architecture, Security

Recommendations for a new AWS account

AWS offers a number of tools to help secure your account. Many of these measures are not active by default, and you must take direct action to implement them. Here are some recommended practices to consider to help secure your account and its resources:

AWS Identity and Access Management (IAM) [1]
The two main types of credentials used for accessing your account are passwords and access keys. Both types of credentials can be applied to the root account or to individual IAM users. You should safeguard passwords and access keys as you would any other confidential personal data, and never embed them in publicly accessible code (i.e. a public Git repository). For added security, frequently rotate or update all security credentials.
–  If you have root account access keys, remove them and use IAM roles or user access keys instead.
–  Ensure you have a documented process for adding and removing authorized users. Ultimately, it should fully integrate with an organization’s existing employee provisioning/de-provisioning process.
–  Create IAM groups that reflect organizational roles, and use managed policies to grant specific technical permissions as required.
–  If you have an existing identity federation provider, you can use the AWS Security Token Service to grant external identities secure access to your AWS resources without having to create IAM users.

Logging and Auditing
AWS provides several different tools to help customers monitor their account activities and trends. AWS recommends all customers enable the following features:
–  Create a security email distribution list to receive security-related notifications. This will make it easier to configure and manage monitoring notifications associated with the monitoring services described below.
–  Create an Amazon Simple Notification Service (Amazon SNS) topic for security notifications and subscribe the security email distribution list to the topic [2]. This will make it easier to create and manage security-related alerts.
–  Enable CloudTrail in all AWS Regions [3], which by default will capture global service events. Enable CloudTrail log file integrity validation and send logs to a central S3 bucket that your security team owns.
–  Configure CloudTrail integration with Amazon CloudWatch Logs and launch the provided AWS CloudFormation template to create CloudWatch alarms for security and network-related API activity.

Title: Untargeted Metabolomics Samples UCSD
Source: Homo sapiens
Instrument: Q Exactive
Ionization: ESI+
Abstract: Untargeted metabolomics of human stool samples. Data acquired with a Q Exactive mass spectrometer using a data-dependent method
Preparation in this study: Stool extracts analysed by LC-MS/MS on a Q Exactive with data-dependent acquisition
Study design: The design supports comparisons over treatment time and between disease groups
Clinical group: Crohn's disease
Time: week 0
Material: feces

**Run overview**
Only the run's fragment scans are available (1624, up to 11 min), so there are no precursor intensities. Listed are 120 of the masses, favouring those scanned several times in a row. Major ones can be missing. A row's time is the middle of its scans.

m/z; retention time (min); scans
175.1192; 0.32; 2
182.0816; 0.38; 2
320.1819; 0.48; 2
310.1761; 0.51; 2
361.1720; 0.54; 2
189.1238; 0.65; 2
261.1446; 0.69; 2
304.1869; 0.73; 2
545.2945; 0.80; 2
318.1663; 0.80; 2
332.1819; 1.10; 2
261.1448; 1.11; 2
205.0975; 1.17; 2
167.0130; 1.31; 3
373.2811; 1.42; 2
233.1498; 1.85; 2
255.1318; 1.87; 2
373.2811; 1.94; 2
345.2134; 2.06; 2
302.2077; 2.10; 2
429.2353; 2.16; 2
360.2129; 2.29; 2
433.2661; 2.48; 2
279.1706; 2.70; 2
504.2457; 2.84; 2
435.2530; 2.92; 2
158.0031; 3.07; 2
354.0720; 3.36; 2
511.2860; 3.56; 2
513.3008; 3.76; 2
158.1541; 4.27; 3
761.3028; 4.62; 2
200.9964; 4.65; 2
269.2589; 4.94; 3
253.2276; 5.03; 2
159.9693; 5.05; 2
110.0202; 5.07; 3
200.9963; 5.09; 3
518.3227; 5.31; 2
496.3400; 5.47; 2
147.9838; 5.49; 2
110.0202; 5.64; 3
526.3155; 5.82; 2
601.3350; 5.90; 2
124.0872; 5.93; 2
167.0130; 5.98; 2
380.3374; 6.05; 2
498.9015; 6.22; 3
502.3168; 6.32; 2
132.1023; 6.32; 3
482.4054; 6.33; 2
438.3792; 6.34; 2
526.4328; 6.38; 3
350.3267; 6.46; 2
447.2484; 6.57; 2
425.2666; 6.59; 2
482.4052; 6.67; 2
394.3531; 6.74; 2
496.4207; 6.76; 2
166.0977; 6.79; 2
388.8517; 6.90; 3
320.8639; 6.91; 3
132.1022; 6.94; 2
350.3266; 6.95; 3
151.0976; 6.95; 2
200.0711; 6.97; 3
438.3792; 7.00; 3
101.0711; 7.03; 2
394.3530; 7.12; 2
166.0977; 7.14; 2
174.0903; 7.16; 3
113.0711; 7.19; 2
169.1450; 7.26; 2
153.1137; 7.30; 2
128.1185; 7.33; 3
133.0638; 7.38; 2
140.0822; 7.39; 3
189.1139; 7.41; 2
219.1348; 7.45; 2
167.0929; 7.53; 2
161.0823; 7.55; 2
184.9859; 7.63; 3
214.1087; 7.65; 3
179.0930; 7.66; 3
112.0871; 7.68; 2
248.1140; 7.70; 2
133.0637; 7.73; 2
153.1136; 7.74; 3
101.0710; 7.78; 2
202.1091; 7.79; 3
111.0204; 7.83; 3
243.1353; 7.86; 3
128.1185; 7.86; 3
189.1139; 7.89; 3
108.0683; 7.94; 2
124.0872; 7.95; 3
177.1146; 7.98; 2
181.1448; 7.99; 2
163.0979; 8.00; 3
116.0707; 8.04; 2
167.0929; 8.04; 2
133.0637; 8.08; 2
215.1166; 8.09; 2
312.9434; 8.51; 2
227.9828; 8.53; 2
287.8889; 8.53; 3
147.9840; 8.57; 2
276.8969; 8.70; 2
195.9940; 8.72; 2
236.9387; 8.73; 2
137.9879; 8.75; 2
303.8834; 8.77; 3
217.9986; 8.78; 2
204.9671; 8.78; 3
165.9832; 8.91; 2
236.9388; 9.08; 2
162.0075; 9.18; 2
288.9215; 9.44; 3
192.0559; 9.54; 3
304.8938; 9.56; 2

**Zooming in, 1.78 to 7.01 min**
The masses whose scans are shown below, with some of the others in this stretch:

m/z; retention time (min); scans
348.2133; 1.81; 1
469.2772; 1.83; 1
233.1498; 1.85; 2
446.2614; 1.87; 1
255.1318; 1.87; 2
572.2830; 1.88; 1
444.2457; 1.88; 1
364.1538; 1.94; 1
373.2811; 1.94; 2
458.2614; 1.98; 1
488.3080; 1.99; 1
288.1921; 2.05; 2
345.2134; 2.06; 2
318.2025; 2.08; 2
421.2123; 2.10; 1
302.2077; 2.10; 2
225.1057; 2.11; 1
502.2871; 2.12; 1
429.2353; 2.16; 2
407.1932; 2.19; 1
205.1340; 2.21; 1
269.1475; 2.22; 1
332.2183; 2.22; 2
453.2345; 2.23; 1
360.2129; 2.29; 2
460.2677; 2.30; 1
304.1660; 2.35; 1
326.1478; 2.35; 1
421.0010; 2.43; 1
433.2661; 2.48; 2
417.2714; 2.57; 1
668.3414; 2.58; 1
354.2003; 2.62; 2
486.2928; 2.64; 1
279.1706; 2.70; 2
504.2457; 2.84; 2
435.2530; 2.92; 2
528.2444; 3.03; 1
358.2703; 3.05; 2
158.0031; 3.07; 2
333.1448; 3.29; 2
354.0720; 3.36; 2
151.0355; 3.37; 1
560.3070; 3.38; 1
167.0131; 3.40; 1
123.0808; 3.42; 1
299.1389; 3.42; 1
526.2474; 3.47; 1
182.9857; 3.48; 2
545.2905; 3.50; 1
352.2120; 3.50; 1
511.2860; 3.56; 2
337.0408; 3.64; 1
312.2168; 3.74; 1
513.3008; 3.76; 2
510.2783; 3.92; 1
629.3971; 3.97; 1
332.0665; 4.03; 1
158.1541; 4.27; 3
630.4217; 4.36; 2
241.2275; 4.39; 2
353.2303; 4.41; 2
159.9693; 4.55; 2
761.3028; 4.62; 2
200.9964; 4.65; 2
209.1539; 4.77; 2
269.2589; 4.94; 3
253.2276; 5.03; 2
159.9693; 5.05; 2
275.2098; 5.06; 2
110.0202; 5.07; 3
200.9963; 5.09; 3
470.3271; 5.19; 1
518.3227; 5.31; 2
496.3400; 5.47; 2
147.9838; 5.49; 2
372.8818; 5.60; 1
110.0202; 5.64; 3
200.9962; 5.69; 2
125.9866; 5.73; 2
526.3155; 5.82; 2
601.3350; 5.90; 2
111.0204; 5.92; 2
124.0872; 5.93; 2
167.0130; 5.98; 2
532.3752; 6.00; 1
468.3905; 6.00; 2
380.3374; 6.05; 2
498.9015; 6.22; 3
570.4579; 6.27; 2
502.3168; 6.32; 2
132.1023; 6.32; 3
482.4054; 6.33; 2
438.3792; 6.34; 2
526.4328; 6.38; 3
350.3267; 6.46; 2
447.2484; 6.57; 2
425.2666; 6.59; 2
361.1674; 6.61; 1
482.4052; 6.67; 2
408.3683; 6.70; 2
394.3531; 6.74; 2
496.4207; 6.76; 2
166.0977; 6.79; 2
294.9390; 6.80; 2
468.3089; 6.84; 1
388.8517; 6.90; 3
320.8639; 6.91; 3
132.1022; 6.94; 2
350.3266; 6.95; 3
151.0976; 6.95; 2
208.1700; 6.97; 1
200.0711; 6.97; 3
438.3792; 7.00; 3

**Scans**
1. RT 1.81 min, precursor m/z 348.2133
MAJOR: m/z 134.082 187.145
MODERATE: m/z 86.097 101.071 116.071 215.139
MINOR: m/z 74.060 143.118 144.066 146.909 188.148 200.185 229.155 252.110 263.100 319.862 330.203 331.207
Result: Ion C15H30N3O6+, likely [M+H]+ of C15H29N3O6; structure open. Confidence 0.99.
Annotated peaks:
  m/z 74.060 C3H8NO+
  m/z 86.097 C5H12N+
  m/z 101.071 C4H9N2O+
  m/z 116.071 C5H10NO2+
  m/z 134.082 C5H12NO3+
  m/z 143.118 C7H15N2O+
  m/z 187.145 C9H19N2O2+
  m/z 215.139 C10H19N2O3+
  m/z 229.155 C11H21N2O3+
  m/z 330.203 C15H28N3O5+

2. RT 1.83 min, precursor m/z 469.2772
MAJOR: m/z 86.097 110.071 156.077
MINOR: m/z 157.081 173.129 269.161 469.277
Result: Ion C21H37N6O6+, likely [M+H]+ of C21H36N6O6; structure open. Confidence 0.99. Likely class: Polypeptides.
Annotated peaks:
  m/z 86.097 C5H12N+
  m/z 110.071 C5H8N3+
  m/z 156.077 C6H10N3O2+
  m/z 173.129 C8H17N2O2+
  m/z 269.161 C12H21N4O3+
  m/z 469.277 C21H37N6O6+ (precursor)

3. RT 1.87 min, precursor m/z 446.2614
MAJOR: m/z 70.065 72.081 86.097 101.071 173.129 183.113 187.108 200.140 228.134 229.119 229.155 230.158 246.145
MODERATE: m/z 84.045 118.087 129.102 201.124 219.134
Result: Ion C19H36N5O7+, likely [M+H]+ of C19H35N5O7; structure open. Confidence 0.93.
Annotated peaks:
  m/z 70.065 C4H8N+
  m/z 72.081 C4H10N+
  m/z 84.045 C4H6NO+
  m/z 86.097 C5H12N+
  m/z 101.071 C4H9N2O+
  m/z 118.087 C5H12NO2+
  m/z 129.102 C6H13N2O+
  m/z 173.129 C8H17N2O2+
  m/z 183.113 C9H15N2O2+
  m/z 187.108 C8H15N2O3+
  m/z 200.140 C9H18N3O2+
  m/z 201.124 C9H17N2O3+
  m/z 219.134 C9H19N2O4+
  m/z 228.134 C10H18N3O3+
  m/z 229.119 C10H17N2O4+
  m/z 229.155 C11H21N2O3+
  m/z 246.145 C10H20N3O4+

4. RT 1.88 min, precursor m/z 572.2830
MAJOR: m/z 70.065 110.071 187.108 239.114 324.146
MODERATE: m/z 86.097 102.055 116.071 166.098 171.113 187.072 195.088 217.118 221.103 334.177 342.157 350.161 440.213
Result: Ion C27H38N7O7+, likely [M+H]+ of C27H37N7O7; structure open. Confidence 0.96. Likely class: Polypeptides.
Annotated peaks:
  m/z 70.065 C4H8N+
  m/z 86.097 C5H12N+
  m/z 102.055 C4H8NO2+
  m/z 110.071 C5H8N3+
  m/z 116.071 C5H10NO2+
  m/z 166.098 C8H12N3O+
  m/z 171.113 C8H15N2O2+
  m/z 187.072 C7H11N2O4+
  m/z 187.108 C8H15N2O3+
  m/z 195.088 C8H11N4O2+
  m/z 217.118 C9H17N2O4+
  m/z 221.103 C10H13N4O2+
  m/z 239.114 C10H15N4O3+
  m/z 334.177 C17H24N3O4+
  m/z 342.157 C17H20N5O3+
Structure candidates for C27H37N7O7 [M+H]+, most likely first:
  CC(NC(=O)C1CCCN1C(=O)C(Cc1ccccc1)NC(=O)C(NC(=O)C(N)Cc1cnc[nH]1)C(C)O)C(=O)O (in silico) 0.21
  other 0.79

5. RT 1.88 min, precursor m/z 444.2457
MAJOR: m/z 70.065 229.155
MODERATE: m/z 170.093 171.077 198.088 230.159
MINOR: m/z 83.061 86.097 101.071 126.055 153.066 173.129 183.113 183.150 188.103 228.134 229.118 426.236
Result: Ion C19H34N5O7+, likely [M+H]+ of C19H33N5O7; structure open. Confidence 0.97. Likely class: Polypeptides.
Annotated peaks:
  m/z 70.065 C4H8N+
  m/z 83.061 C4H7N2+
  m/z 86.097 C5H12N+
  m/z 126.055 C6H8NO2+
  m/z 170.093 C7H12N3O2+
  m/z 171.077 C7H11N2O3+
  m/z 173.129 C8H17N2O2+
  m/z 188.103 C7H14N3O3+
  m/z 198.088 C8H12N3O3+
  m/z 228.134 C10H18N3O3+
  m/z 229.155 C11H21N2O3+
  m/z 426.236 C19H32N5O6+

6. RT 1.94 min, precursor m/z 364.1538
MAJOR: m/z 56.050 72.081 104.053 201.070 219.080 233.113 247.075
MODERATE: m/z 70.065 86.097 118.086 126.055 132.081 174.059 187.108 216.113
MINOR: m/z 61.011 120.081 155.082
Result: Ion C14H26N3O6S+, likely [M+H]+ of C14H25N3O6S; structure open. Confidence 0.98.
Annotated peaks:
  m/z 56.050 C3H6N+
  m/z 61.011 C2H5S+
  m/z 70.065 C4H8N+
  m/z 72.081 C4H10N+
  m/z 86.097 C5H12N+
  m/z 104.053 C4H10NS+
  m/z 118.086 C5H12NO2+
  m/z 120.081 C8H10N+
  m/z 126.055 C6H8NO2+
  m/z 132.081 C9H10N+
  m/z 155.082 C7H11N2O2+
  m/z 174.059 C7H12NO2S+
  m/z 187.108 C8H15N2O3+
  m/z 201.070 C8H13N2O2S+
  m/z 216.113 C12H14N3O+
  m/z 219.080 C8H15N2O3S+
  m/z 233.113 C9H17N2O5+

–  Enable AWS Config. Use the predefined rules CLOUD_TRAIL_ENABLED and RESTRICTED_INCOMING_TRAFFIC to notify the security SNS topic if CloudTrail is disabled for the account or if someone creates insecure security group rules.
–  Create an S3 bucket for storing monitoring data and configure the bucket policy to allow the appropriate services (CloudTrail, AWS Config) to store AWS log and configuration data. For multiple accounts, use a single bucket to consolidate this data and restrict access appropriately. [4]

Billing and Cost Monitoring
AWS forecasting and budgeting services help you accurately plan and monitor your usage and spending levels. Here are steps to establish a baseline for your account:
–  Configure AWS usage and billing reports to get detailed information regarding trends in your account activity. [5]
–  Designate an email distribution list that will receive billing notifications.
–  Create an SNS topic for budget notifications and subscribe to the billing email distribution list to this topic.
–  Create one or more budgets in your account and configure notifications if forecasted spending exceeds your budgeted usage.

Communication with AWS
When a customer creates a new AWS account, AWS captures the primary contact information that it will use for all communication about the account, unless alternate contacts are also added. AWS accounts can include alternate contacts for Billing, Operations, and Security. These contacts will receive copies of relevant notifications and serve as secondary communication points if the primary contact is unavailable. When setting up communication channels with AWS, keep the following best practices in mind:
–  Configure the AWS account contact information with a corporate email distribution list (e.g. aws-<org_name> and company phone number rather than an individual user’s email address or personal cell phone. [6]
–  Configure the account’s alternate contacts to point to a group rather than an individual. For example, create separate email distribution lists for billing, operations, and security and configure these as Billing, Security, and Operations contacts in each active AWS account. This ensures that multiple people will receive AWS notifications and be able to respond, even if someone is on vacation, changes roles, or leaves the company.
–  Sign up for an AWS support plan that aligns with your organization’s support expectations. Business and Enterprise support plans provide additional contact mechanisms (web, chat, and phone) that are especially useful when a customer needs an immediate response from AWS.

For more details you can visit links [7], [8]



I put a lot of thoughts into these blogs, so I could share the information in a clear and useful way. If you have any comments, thoughts, questions, or you need someone to consult with, feel free to contact me:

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